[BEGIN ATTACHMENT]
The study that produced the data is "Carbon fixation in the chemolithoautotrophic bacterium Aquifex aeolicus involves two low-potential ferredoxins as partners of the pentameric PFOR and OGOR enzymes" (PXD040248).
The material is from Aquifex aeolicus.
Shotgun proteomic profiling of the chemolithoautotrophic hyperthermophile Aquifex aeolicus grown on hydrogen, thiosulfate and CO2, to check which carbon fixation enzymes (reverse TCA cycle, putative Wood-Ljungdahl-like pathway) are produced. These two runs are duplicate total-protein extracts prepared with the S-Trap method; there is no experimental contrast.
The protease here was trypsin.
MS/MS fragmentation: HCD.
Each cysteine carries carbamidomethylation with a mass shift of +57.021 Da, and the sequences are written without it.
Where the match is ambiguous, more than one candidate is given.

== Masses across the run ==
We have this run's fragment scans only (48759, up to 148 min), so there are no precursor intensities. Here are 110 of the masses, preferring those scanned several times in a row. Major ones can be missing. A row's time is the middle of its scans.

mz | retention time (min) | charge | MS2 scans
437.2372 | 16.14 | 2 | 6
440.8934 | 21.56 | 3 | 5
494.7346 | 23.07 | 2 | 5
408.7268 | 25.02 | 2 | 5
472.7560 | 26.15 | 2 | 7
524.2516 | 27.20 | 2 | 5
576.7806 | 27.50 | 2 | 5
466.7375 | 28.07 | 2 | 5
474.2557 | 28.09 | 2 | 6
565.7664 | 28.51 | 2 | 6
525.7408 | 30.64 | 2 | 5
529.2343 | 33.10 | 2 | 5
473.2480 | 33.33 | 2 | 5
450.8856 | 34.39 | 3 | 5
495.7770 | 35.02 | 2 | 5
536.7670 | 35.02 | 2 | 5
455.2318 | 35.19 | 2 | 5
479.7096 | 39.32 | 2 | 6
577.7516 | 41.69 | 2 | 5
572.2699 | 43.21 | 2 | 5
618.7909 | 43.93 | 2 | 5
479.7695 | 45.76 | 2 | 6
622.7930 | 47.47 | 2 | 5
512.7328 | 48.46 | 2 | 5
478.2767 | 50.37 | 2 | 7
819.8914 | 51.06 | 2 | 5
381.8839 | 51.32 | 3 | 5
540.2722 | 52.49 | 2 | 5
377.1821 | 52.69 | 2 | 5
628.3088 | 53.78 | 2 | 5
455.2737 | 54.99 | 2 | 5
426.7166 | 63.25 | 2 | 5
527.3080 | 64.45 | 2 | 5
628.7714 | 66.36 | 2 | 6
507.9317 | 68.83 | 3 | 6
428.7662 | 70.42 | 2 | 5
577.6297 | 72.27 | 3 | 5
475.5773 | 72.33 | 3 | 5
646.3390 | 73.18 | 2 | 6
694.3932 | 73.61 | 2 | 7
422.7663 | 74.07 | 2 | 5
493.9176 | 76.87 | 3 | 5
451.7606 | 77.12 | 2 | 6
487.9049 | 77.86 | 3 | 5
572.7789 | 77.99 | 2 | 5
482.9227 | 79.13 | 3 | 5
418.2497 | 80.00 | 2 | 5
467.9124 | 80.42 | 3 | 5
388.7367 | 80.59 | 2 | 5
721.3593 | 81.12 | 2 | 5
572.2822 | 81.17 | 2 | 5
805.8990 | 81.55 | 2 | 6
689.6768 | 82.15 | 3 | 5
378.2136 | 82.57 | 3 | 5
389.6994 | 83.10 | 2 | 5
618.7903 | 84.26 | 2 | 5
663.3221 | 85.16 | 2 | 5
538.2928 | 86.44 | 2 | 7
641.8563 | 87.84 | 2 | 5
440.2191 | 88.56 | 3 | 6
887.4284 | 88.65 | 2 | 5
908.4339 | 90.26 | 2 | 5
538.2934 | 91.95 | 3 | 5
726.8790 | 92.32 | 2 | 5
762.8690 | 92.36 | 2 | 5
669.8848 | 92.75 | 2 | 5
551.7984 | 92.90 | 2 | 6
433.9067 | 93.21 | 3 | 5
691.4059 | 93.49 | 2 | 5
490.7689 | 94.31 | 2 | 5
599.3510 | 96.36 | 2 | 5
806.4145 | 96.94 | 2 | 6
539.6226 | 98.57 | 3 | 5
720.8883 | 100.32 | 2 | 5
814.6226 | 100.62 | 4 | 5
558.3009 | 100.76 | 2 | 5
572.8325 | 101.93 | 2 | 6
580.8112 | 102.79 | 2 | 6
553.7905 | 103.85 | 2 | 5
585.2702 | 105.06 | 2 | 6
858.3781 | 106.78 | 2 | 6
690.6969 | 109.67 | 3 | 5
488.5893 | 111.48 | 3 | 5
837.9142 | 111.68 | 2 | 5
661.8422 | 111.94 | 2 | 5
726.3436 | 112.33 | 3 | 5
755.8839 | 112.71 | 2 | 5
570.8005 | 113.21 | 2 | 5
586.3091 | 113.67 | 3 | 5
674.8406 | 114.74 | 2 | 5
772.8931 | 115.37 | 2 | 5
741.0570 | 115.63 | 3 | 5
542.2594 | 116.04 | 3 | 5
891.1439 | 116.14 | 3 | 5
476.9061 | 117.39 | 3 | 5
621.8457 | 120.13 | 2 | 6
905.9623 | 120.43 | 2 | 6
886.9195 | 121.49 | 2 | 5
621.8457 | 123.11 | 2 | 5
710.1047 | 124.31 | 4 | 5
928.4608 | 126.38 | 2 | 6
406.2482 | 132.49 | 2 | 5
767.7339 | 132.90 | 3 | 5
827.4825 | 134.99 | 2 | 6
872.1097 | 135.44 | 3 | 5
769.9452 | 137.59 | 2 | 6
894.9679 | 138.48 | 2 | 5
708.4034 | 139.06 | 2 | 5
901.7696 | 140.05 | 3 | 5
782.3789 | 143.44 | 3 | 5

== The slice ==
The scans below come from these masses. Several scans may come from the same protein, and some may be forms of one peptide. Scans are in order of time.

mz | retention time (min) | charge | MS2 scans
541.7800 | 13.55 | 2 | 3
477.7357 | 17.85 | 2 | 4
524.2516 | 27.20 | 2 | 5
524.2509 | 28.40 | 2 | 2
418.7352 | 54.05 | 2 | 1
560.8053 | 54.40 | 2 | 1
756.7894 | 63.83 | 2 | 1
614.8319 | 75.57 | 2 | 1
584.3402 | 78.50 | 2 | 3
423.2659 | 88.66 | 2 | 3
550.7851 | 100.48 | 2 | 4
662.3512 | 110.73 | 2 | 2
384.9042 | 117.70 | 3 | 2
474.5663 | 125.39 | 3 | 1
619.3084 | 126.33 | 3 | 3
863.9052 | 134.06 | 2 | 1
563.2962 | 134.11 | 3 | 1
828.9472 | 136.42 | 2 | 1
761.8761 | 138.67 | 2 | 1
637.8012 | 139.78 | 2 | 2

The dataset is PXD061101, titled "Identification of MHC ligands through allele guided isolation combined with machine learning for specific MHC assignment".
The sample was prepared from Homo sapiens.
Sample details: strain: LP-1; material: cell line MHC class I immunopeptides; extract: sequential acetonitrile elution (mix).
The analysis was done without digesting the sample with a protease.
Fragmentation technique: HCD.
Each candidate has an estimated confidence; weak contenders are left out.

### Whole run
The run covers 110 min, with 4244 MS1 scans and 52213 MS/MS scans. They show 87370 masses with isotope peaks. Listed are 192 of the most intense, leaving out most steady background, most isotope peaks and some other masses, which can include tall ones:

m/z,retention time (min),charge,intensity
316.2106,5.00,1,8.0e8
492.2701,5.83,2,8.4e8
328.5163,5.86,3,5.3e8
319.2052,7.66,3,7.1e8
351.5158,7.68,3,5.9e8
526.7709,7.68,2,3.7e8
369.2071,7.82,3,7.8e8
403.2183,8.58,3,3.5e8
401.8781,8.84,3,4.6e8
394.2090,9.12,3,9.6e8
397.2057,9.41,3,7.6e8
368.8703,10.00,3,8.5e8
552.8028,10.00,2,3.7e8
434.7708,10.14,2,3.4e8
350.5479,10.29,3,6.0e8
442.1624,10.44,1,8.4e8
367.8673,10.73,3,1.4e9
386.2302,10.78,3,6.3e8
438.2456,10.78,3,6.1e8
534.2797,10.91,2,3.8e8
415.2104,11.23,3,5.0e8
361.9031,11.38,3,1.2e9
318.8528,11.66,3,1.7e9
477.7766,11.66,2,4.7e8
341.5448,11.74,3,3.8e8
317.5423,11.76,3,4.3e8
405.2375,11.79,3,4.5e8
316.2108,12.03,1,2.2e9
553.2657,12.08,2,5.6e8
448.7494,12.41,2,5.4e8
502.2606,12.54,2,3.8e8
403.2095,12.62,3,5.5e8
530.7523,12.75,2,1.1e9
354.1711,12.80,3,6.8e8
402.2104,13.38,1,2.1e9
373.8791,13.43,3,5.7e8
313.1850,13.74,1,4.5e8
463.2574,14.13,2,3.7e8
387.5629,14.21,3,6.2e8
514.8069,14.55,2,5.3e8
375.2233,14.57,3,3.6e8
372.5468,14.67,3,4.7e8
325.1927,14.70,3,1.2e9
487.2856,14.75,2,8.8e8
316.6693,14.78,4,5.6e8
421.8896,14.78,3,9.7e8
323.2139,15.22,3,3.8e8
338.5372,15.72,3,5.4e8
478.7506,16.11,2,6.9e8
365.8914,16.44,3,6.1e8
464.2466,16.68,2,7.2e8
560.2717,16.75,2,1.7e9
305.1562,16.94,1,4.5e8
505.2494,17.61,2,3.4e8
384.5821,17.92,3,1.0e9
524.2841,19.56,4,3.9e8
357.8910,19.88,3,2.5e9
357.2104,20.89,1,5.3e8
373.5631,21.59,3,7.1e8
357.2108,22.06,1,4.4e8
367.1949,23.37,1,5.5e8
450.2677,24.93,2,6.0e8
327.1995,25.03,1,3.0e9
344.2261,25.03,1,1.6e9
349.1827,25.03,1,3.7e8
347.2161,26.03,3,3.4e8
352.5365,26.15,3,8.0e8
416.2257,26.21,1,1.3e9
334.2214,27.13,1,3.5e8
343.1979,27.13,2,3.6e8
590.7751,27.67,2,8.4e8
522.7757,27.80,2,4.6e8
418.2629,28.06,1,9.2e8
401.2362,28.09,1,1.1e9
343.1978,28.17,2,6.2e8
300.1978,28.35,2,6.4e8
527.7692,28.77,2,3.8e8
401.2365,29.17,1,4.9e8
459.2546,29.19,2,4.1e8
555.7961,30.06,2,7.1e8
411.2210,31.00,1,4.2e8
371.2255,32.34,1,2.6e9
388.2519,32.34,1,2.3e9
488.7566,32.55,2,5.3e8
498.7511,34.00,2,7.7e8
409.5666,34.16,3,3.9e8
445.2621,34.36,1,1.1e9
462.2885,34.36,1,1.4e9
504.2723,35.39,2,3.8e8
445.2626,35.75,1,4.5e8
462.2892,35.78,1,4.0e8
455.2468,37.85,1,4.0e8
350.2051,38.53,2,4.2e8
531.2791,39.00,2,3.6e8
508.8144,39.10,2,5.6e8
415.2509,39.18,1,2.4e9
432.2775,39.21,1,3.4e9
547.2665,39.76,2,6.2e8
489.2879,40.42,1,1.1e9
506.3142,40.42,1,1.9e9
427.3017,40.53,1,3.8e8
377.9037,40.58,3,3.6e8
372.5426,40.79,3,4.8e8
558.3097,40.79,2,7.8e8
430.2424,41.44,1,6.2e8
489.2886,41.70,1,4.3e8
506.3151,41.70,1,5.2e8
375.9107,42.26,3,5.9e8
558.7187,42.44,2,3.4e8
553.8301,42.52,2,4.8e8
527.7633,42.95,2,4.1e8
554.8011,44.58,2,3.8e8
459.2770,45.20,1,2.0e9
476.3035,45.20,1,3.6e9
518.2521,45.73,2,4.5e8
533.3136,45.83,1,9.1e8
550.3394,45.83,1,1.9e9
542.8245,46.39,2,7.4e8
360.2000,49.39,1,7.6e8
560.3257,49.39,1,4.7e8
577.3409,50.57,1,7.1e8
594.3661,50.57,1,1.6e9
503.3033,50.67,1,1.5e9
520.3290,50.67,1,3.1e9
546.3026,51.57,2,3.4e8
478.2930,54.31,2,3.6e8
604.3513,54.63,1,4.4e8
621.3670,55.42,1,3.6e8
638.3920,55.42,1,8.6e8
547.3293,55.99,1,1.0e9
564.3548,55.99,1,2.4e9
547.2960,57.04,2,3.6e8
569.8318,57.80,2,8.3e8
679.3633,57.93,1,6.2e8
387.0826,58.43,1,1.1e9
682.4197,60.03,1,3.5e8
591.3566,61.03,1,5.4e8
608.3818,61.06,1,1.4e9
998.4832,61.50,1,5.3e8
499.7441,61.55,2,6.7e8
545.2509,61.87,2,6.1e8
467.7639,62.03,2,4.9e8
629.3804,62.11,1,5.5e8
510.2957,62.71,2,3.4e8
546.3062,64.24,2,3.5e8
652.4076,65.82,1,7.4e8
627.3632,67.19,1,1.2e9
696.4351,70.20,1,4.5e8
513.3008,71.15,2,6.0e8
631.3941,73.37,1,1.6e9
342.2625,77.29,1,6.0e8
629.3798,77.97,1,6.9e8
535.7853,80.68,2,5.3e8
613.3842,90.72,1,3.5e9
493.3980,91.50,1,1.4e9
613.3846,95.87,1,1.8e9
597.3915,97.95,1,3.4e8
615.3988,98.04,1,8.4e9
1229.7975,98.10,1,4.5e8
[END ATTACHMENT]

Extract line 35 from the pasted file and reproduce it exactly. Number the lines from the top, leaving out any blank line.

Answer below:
478.2767 | 50.37 | 2 | 7